For commercial applications, AAMA publishes the primary standard for commercial windows and doors in AAMA/WDMA/CSA 101/I.S.2/A440-08: North American Fenestration Standard/Specification for windows, doors, and skylights. This standard defines four different Product Performance Classes: R, LC, CW, and AW. It also identifies the minimum performance grade (PG) that is required to satisfy the criteria of each class. The defining criteria is the minimum design pressure (DP) that a unit must resist such that class R must withstand 15 pounds per square foot (psf) of pressure, class LC 25 psf, class CW 30 psf, and class AW 40 psf.

In addition, each class must meet minimum water-resistance test pressures ranging from 2.9 psf for Class R, 3.75 for Class LC, 4.50 for Class CW, and 8.0 for Class AW. ASTM E-547 tests water penetration. The specified sill configuration routinely has a direct influence on the results. The ability for the door as an entire system to either seal water out completely or to manage water so that any water penetrating the system drains away is analyzed under ASTM E-547. As an example, multi-slide glass doors have been tested using these ratings and standards and have been found to meet overall DP ratings of up to 45 psf, with additional structural up to 90 psf and no water leakage at up to 6.8 psf.

Impact probability also is classified as high, moderate, or low. Doors subject to high impact are often the very same doors with a high frequency of use, but not always. Referring to ANSI/SDI A250.8 may be helpful in guiding selection.

Special Circumstances: Approved Impact Systems

Approved impact multi-panel door systems refer to those systems certified to meet a hurricane/impact rating. Impact-rated systems generally incorporate additional hardware for maximum structural performance, laminated impact-resistant glass, and optimal weather seals for water resistance.

Approved impact systems must meet or exceed the impact testing protocols in compliance with Miami Dade County and obtained Notice of Acceptance (NOA) approval for use in high-velocity hurricane zones (HVHZ) and other wind-borne debris areas:

  • Large missile impact
  • Uniform static air pressure loading
  • Cyclic wind pressure loading
  • Water infiltration and resistance
  • Forced entry
Manufacturer Testing and Certification

Manufacturers themselves can also gain certification. The National Accreditation & Management Institute (NAMI) has established product testing and quality assurance validation programs. NAMI certifications offer global certification and quality assurance designations. They specialize in fenestration and building envelope products, which include, but are not limited to, windows, doors, and glazing wall systems.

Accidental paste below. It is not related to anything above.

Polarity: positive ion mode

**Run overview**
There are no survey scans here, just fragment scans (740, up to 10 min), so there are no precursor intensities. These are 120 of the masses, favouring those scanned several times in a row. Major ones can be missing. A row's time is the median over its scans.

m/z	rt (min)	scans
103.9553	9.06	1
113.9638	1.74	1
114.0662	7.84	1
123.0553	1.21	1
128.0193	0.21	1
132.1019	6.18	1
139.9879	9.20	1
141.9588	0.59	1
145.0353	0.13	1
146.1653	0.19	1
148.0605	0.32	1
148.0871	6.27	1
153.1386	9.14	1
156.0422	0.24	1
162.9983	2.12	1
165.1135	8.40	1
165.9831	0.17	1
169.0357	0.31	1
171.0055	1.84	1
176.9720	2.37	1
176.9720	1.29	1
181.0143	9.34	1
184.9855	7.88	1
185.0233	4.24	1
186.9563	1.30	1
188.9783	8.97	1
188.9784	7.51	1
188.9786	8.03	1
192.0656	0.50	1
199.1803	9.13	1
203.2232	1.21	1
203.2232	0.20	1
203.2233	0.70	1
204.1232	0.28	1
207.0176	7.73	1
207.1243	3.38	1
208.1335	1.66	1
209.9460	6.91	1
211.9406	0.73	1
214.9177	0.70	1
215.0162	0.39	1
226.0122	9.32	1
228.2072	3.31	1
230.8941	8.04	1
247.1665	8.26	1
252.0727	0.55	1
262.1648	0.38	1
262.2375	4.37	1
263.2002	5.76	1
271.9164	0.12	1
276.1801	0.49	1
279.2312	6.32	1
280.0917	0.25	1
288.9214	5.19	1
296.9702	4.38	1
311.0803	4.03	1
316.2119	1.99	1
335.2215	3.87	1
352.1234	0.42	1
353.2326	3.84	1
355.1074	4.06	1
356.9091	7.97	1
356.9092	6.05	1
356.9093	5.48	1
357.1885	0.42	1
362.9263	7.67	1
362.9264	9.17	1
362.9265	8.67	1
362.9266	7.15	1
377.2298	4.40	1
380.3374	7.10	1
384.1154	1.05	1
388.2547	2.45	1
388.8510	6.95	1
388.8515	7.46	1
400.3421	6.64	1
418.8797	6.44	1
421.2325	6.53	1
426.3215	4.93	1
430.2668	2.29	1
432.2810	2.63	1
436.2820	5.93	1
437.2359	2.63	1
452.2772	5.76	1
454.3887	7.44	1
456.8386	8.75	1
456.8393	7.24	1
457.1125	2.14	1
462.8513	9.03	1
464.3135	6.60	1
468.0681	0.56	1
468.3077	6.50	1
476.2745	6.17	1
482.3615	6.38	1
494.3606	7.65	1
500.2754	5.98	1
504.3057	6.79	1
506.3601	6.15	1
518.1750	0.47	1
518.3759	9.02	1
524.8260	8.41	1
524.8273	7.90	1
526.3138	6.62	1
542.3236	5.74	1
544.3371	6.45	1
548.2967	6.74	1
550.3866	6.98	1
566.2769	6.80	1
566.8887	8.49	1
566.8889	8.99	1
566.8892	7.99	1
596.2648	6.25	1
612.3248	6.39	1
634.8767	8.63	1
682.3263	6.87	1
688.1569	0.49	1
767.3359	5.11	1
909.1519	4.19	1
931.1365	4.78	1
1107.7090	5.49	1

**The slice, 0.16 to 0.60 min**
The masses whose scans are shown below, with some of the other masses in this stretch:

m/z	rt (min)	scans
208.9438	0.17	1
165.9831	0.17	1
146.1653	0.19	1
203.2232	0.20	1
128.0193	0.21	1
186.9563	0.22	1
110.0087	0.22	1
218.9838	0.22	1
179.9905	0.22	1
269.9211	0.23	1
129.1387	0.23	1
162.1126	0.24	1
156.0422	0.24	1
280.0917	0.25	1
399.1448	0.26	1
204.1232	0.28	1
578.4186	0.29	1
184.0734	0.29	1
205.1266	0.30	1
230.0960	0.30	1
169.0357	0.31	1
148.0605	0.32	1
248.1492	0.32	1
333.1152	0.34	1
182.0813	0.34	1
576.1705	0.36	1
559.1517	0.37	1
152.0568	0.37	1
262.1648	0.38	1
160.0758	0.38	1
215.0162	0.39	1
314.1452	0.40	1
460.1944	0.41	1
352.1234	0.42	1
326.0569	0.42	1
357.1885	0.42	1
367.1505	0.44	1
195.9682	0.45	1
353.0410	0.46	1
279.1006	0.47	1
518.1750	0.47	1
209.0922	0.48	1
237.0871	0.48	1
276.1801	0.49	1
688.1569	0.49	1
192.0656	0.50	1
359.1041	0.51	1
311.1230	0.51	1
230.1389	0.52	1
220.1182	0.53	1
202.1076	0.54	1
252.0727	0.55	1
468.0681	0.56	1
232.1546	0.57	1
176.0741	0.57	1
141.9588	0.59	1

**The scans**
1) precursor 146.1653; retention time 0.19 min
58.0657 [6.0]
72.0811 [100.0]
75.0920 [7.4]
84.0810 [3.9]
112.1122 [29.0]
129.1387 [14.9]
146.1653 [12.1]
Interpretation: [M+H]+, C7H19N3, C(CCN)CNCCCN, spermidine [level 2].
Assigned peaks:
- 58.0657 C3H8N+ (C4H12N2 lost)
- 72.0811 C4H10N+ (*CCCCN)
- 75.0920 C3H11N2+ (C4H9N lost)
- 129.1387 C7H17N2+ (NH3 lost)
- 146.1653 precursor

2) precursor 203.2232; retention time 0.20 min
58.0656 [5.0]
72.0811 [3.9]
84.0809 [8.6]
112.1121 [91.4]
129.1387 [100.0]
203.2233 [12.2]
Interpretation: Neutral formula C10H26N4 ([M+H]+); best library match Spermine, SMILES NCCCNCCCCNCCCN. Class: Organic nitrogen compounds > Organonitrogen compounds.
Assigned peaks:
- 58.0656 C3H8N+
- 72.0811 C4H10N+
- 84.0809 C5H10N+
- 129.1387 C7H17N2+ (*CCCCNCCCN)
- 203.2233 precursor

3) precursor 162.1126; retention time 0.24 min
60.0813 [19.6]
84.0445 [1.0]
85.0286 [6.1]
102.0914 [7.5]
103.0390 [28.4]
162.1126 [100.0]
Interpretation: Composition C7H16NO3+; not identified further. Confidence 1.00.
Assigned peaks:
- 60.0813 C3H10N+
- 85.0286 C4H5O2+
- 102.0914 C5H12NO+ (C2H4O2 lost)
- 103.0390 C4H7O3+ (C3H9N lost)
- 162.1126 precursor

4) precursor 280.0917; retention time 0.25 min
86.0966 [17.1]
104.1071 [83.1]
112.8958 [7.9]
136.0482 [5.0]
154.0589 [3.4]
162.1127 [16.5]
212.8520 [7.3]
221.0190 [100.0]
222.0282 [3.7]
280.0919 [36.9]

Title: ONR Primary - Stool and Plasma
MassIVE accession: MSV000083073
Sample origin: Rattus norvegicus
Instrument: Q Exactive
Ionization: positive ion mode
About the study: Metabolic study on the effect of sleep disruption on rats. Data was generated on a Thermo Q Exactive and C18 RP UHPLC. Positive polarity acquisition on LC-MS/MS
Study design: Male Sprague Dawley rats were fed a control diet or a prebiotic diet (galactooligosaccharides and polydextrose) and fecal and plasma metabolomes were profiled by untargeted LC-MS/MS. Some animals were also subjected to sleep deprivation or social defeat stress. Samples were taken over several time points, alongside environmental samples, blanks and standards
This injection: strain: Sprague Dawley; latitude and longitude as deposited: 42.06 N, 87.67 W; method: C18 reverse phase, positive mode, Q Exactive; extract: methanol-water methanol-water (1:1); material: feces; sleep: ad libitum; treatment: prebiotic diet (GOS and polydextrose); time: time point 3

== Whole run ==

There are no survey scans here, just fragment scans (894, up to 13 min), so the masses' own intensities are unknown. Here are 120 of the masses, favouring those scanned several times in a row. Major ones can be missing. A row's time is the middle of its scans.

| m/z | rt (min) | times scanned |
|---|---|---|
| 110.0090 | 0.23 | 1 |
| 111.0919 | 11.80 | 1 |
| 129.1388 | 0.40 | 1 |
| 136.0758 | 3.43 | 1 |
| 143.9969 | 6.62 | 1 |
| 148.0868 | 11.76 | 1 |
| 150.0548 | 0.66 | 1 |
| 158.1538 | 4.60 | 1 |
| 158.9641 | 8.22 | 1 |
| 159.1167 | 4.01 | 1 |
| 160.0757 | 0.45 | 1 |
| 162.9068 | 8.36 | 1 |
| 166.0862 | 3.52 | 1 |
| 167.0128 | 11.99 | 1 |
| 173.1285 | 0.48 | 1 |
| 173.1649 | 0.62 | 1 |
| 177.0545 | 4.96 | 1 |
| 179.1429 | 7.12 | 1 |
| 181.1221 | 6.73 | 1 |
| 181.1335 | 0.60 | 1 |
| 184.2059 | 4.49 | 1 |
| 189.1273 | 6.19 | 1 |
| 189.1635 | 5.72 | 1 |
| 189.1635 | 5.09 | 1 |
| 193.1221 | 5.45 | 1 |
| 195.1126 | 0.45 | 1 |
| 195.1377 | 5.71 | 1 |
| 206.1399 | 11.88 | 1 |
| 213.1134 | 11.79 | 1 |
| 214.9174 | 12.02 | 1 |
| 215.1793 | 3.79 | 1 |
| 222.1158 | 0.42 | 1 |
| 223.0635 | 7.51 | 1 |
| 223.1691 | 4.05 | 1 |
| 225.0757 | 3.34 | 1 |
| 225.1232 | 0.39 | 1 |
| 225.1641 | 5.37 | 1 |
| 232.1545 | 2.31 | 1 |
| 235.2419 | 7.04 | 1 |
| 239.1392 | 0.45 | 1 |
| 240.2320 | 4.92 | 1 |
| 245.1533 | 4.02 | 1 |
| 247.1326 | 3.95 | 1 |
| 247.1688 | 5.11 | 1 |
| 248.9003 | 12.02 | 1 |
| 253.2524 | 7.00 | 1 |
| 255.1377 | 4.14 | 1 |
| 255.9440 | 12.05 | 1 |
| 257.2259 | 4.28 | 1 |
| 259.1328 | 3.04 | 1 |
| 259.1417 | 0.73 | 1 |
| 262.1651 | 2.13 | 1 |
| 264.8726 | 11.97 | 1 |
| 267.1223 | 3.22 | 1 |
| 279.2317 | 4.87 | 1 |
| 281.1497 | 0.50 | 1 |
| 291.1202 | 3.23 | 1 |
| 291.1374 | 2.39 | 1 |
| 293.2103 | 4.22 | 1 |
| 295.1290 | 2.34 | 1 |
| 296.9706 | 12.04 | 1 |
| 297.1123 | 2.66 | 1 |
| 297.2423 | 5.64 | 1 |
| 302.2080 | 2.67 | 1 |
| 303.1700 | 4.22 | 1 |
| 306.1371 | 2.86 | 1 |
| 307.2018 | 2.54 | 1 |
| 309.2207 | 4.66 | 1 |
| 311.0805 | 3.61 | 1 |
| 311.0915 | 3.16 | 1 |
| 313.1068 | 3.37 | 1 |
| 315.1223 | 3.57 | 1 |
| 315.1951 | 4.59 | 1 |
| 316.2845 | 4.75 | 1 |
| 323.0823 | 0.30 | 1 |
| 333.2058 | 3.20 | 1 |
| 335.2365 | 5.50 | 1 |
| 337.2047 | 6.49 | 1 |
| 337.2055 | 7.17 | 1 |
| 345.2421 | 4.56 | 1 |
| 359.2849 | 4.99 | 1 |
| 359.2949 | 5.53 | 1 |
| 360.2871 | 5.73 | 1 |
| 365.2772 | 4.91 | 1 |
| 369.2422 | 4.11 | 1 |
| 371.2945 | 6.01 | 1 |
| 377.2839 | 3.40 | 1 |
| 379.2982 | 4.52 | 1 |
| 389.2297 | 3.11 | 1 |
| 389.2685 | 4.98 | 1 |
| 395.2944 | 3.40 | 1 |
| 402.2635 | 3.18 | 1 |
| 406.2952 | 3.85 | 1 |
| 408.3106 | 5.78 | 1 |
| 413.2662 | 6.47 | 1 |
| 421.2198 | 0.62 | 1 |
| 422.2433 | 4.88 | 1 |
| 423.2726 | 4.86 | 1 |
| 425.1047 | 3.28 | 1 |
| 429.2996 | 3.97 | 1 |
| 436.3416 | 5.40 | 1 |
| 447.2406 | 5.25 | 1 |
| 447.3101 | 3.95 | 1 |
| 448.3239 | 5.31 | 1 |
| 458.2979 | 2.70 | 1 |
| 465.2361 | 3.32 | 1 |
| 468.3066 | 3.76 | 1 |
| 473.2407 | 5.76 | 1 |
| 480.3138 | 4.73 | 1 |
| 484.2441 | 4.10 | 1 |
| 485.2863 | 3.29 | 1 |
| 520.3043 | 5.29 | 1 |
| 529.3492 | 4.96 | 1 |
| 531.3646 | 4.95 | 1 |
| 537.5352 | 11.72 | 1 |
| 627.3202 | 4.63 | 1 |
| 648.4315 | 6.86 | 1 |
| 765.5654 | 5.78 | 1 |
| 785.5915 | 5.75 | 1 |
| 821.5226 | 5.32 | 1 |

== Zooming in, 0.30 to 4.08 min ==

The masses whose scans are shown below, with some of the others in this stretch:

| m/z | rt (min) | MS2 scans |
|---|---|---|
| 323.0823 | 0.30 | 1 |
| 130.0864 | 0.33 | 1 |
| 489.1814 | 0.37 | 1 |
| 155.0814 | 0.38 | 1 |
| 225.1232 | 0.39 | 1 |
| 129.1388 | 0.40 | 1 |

Checklist: Product Testing and Certification

The best manufacturers have multi-panel systems that are not only visually appealing but also are built to perform, even in the most severe climates and regions. Door systems should be developed, designed, tested, and engineered for optimal thermal performance, structural integrity, strength, and protection against the elements.

If a manufacturer is deficient in any of these areas, testing will reveal that inadequacy.

  • Thermal performance and energy efficiency: When comparing performance between different manufactured systems, it is advisable to always look for products that have U-factors determined in accordance with NFRC 100. Manufacturers who participate in the NFRC Certification Program have their products listed in the NFRC Certified Products Directory, available online at www.nfrc.org. Each NFRC-tested unit is additionally shipped with a standard label identifying the key elements of performance: U-factor, SHGC, VT, and AL.
  • Air, water, and structural performance: Testing is a vital tool in design philosophy and should be applied to every component multi-panel door systems. Doors should be independently tested, with performance results third-party certified.

Recommended testing includes AAMA, ASTM, and DP ratings.

This home blends traditional Northeast Cape Code/Nantucket style with contemporary California craftsman architecture.

Photo courtesy of LaCantina Doors

This home blends traditional Northeast Cape Code/Nantucket style with contemporary California craftsman architecture. Multiple Folding systems add modernity to create an open, airy environment. The architect for this project was Materia LLC.

 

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Originally published in Architectural Record